Heading Into NATO Summit, Obama Pushes Afghanistan Agenda

The two-day summit of 26 leaders of NATO countries marks the 60th anniversary of the alliance, which began in the World War II-era.

President Obama held bilateral talks with France’s President Nicolas Sarkozy and Germany’s Chancellor Angela Merkel ahead of the summit. He also held a town-hall style meeting with a French and German audience in Strasbourg, France.

He told the crowd he plans to repair damaged relations with Europe.

“We must be honest with ourselves,” President Obama said. “In recent years, we’ve allowed our alliance to drift.”

The president laid blame on both sides for not fostering the relationship.

“In America, there’s a failure to appreciate Europe’s leading role in the world,” Obama said. “But in Europe, there is an anti-Americanism that is at once casual, but can also be insidious. Instead of recognizing the good that America so often does in the world, there have been times where Europeans chose to blame America for much of what’s bad.”

He pushed his theme of recommitting to combating terrorism in Afghanistan and Pakistan. “This is a joint problem,” President Obama said. “And it requires a joint effort.”

The United States has 38,000 troops in Afghanistan, more than all the other nations’ contributed forces put together. The president has promised 17,000 more U.S. combat troops as well as 4,000 others to help with training Afghans.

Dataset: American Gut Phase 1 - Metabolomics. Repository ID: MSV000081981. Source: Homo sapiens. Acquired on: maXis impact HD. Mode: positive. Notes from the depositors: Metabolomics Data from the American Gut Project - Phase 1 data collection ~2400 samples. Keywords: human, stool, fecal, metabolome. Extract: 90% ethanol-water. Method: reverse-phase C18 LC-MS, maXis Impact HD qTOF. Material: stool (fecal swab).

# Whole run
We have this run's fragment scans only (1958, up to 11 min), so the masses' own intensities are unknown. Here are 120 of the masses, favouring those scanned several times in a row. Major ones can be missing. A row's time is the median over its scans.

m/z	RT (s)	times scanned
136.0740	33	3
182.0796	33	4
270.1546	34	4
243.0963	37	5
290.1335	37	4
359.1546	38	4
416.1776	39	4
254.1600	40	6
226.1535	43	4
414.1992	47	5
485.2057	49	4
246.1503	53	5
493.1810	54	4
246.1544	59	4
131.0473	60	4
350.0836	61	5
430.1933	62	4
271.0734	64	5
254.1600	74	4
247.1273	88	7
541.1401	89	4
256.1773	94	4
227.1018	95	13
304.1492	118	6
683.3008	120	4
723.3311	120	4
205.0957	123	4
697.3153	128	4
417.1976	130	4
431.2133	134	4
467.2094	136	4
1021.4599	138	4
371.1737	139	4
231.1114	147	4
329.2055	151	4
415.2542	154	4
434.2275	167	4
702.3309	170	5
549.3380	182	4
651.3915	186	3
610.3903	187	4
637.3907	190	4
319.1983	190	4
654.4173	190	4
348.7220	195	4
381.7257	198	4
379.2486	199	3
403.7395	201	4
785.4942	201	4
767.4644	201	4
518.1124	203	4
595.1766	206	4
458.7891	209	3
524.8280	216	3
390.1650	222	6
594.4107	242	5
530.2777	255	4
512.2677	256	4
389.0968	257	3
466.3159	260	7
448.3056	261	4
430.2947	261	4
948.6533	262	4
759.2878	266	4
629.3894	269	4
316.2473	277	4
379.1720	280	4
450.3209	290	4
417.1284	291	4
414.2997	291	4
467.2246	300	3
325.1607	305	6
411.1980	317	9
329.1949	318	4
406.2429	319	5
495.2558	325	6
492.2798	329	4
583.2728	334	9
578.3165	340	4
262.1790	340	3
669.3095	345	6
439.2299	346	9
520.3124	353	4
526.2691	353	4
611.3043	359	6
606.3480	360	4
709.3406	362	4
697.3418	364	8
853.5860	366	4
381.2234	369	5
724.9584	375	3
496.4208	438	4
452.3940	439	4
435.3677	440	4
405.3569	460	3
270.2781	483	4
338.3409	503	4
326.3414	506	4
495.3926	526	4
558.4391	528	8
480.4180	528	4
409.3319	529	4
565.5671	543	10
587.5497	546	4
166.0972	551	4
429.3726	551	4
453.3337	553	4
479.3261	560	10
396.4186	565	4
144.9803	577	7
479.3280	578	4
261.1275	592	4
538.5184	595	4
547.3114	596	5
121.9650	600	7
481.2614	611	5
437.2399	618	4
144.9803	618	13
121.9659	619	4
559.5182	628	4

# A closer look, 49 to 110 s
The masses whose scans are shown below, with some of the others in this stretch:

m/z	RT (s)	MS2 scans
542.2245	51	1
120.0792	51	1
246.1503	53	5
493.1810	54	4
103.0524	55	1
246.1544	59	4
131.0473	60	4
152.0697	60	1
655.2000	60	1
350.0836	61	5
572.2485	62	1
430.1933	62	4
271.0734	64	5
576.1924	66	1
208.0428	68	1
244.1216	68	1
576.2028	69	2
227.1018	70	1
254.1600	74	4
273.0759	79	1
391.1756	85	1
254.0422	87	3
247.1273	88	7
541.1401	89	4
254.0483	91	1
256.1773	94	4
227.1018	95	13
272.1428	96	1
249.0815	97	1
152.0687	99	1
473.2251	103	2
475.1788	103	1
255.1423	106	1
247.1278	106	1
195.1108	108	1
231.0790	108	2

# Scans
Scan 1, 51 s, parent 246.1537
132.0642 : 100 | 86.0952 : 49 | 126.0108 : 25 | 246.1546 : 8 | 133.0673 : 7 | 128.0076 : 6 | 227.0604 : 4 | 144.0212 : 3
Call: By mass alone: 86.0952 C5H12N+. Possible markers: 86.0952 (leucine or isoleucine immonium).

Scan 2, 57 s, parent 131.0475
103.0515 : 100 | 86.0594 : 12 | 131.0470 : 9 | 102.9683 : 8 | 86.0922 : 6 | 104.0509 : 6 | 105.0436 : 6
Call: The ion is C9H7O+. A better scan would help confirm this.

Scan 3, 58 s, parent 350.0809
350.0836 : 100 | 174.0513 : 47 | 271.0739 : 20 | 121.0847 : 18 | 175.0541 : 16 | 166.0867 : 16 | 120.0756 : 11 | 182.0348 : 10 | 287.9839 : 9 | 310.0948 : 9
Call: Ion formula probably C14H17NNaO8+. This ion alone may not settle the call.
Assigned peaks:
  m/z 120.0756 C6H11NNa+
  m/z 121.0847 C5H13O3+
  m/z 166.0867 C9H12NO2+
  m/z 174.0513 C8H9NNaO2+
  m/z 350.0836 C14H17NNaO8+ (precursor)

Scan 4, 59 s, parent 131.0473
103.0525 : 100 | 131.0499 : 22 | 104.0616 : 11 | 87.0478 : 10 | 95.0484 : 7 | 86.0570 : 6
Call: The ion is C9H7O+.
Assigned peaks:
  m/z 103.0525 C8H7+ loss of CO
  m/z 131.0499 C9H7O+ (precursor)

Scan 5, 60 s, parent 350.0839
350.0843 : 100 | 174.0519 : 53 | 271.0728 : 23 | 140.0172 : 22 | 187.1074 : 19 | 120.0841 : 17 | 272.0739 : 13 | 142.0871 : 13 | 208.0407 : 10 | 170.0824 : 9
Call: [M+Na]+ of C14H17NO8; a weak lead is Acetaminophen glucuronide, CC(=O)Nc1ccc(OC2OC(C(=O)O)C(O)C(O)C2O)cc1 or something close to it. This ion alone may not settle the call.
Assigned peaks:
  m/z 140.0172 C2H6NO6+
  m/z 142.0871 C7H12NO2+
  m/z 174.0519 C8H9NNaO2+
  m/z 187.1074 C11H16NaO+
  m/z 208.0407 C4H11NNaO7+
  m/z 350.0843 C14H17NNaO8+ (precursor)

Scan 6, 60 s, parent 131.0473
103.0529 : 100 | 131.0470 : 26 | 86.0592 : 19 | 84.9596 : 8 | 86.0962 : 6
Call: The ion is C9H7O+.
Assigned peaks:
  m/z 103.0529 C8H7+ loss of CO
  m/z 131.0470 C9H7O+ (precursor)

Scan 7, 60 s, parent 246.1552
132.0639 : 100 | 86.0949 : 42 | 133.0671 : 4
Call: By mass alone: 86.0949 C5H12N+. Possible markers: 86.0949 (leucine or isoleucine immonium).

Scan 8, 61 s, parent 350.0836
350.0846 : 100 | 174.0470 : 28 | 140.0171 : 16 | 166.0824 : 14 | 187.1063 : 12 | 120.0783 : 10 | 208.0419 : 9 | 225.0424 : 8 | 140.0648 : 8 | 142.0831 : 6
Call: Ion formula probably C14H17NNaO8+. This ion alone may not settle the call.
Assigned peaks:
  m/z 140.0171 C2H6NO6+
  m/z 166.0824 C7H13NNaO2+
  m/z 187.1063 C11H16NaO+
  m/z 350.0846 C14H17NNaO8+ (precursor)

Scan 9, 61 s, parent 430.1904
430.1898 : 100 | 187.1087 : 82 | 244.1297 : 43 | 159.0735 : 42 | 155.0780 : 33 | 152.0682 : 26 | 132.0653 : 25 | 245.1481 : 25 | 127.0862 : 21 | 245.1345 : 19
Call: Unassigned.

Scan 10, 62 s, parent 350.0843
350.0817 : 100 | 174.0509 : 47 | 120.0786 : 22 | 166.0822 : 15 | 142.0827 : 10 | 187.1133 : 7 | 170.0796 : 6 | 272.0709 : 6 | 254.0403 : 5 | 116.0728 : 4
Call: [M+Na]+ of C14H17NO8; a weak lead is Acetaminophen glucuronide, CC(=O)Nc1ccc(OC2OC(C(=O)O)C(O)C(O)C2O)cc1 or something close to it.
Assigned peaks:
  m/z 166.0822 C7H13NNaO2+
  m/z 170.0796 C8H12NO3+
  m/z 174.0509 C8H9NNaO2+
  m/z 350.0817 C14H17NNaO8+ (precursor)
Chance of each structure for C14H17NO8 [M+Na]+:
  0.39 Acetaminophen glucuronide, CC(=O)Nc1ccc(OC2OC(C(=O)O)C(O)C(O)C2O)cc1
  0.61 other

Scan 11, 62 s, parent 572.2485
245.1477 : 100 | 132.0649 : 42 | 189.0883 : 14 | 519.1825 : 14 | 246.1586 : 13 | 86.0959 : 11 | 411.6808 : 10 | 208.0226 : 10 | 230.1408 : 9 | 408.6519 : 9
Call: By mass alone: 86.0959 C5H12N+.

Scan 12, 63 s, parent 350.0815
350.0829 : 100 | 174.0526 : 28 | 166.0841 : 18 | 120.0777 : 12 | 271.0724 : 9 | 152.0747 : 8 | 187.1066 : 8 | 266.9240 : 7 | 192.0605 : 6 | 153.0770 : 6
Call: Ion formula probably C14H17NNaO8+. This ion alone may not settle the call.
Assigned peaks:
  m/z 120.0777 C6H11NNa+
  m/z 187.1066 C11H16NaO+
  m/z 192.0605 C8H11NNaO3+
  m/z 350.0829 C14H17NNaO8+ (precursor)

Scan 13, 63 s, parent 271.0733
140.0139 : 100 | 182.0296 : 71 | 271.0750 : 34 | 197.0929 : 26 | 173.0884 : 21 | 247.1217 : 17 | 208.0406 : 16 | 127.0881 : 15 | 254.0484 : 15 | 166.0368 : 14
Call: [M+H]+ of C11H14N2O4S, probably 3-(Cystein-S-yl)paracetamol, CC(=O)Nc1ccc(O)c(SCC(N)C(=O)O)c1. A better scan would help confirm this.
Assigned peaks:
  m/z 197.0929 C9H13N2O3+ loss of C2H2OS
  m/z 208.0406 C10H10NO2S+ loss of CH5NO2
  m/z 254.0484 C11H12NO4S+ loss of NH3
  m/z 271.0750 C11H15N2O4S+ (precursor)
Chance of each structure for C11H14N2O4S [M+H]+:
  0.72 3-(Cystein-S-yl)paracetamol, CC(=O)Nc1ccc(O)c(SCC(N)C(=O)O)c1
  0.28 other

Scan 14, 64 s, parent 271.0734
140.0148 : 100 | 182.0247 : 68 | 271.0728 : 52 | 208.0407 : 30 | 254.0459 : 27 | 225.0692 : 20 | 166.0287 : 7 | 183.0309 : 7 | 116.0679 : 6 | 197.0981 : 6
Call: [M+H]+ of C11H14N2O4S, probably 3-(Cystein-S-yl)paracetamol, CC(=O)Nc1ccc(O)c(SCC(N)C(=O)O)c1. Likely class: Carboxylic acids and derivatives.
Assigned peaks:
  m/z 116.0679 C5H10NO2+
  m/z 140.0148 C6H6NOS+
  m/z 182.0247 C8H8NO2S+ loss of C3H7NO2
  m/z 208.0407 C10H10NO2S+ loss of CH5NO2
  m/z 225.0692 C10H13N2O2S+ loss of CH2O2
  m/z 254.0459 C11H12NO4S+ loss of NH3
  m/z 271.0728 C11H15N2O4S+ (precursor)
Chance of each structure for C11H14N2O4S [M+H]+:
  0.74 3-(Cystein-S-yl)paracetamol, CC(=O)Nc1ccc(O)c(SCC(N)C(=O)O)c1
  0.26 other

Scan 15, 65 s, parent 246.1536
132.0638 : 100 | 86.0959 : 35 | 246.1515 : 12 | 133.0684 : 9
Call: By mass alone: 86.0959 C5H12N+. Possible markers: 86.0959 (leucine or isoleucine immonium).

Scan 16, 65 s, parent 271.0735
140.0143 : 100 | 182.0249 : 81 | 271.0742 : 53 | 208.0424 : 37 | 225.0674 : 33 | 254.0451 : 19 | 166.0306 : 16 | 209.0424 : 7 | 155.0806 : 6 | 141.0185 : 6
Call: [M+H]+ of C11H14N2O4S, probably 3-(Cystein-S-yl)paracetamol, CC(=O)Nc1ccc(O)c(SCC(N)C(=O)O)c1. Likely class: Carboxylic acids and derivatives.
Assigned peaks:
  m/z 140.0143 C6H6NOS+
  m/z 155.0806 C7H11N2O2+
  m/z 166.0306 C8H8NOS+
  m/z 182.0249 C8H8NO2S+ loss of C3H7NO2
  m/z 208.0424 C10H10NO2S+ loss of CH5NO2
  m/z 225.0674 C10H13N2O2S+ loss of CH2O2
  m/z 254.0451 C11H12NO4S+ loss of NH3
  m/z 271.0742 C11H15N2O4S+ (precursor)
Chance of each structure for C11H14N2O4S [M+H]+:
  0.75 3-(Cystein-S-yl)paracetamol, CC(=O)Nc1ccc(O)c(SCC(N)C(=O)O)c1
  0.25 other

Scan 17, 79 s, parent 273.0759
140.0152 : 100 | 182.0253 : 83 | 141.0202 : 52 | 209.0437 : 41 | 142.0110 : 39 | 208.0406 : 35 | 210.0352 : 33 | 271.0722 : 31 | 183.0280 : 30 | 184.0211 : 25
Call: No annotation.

Sarkozy endorsed the strategy following talks with Mr. Obama, but made said the nation would not be adding to its nearly 3,000 troops deployed there.

“There will be no French military reinforcements … We are ready to do more in the field of policing, of gendarmes, in the field of economic aid, to train Afghans,” Sarkozy said.

President Obama is working for more troop contributions to add to the 32,000 NATO soldiers in Afghanistan, led by 8,300 from Britain.

At a news conference with President Sarkozy, President Obama also warned his European NATO allies they are at a greater risk of terrorist attack from al-Qaida than the United States.

“It is probably more likely that al-Qaida would be able to launch a serious terrorist attack in Europe than in the United States, because of proximity,” Obama said.

The NATO summit, co-hosted by France and Germany, begins with a dinner in Germany and talks focused on relations with Russia. NATO Secretary General Jaap de Hoop Scheffer wrote about the issue in a commentary published in a Russian newspaper on Friday.

“Among the members of NATO there are very divergent views on relations with Russia, from an extremely careful position to a readiness to immediately move forward,” Scheffer wrote in the Nezavisimaya Gazeta, reported the Agence France-Presse.

“Until we have narrowed this range, we will always find it hard to cooperate effectively with Russia both in the areas where we have a common opinion with her and in the areas where differences remain.”

NATO froze high-level talks with Moscow after the war last August between Russia and Georgia.

Discussions on Saturday will focus on Afghanistan. Scheffer is urging U.S. allies to send up to 4,000 more troops there to help ensure successful elections in August.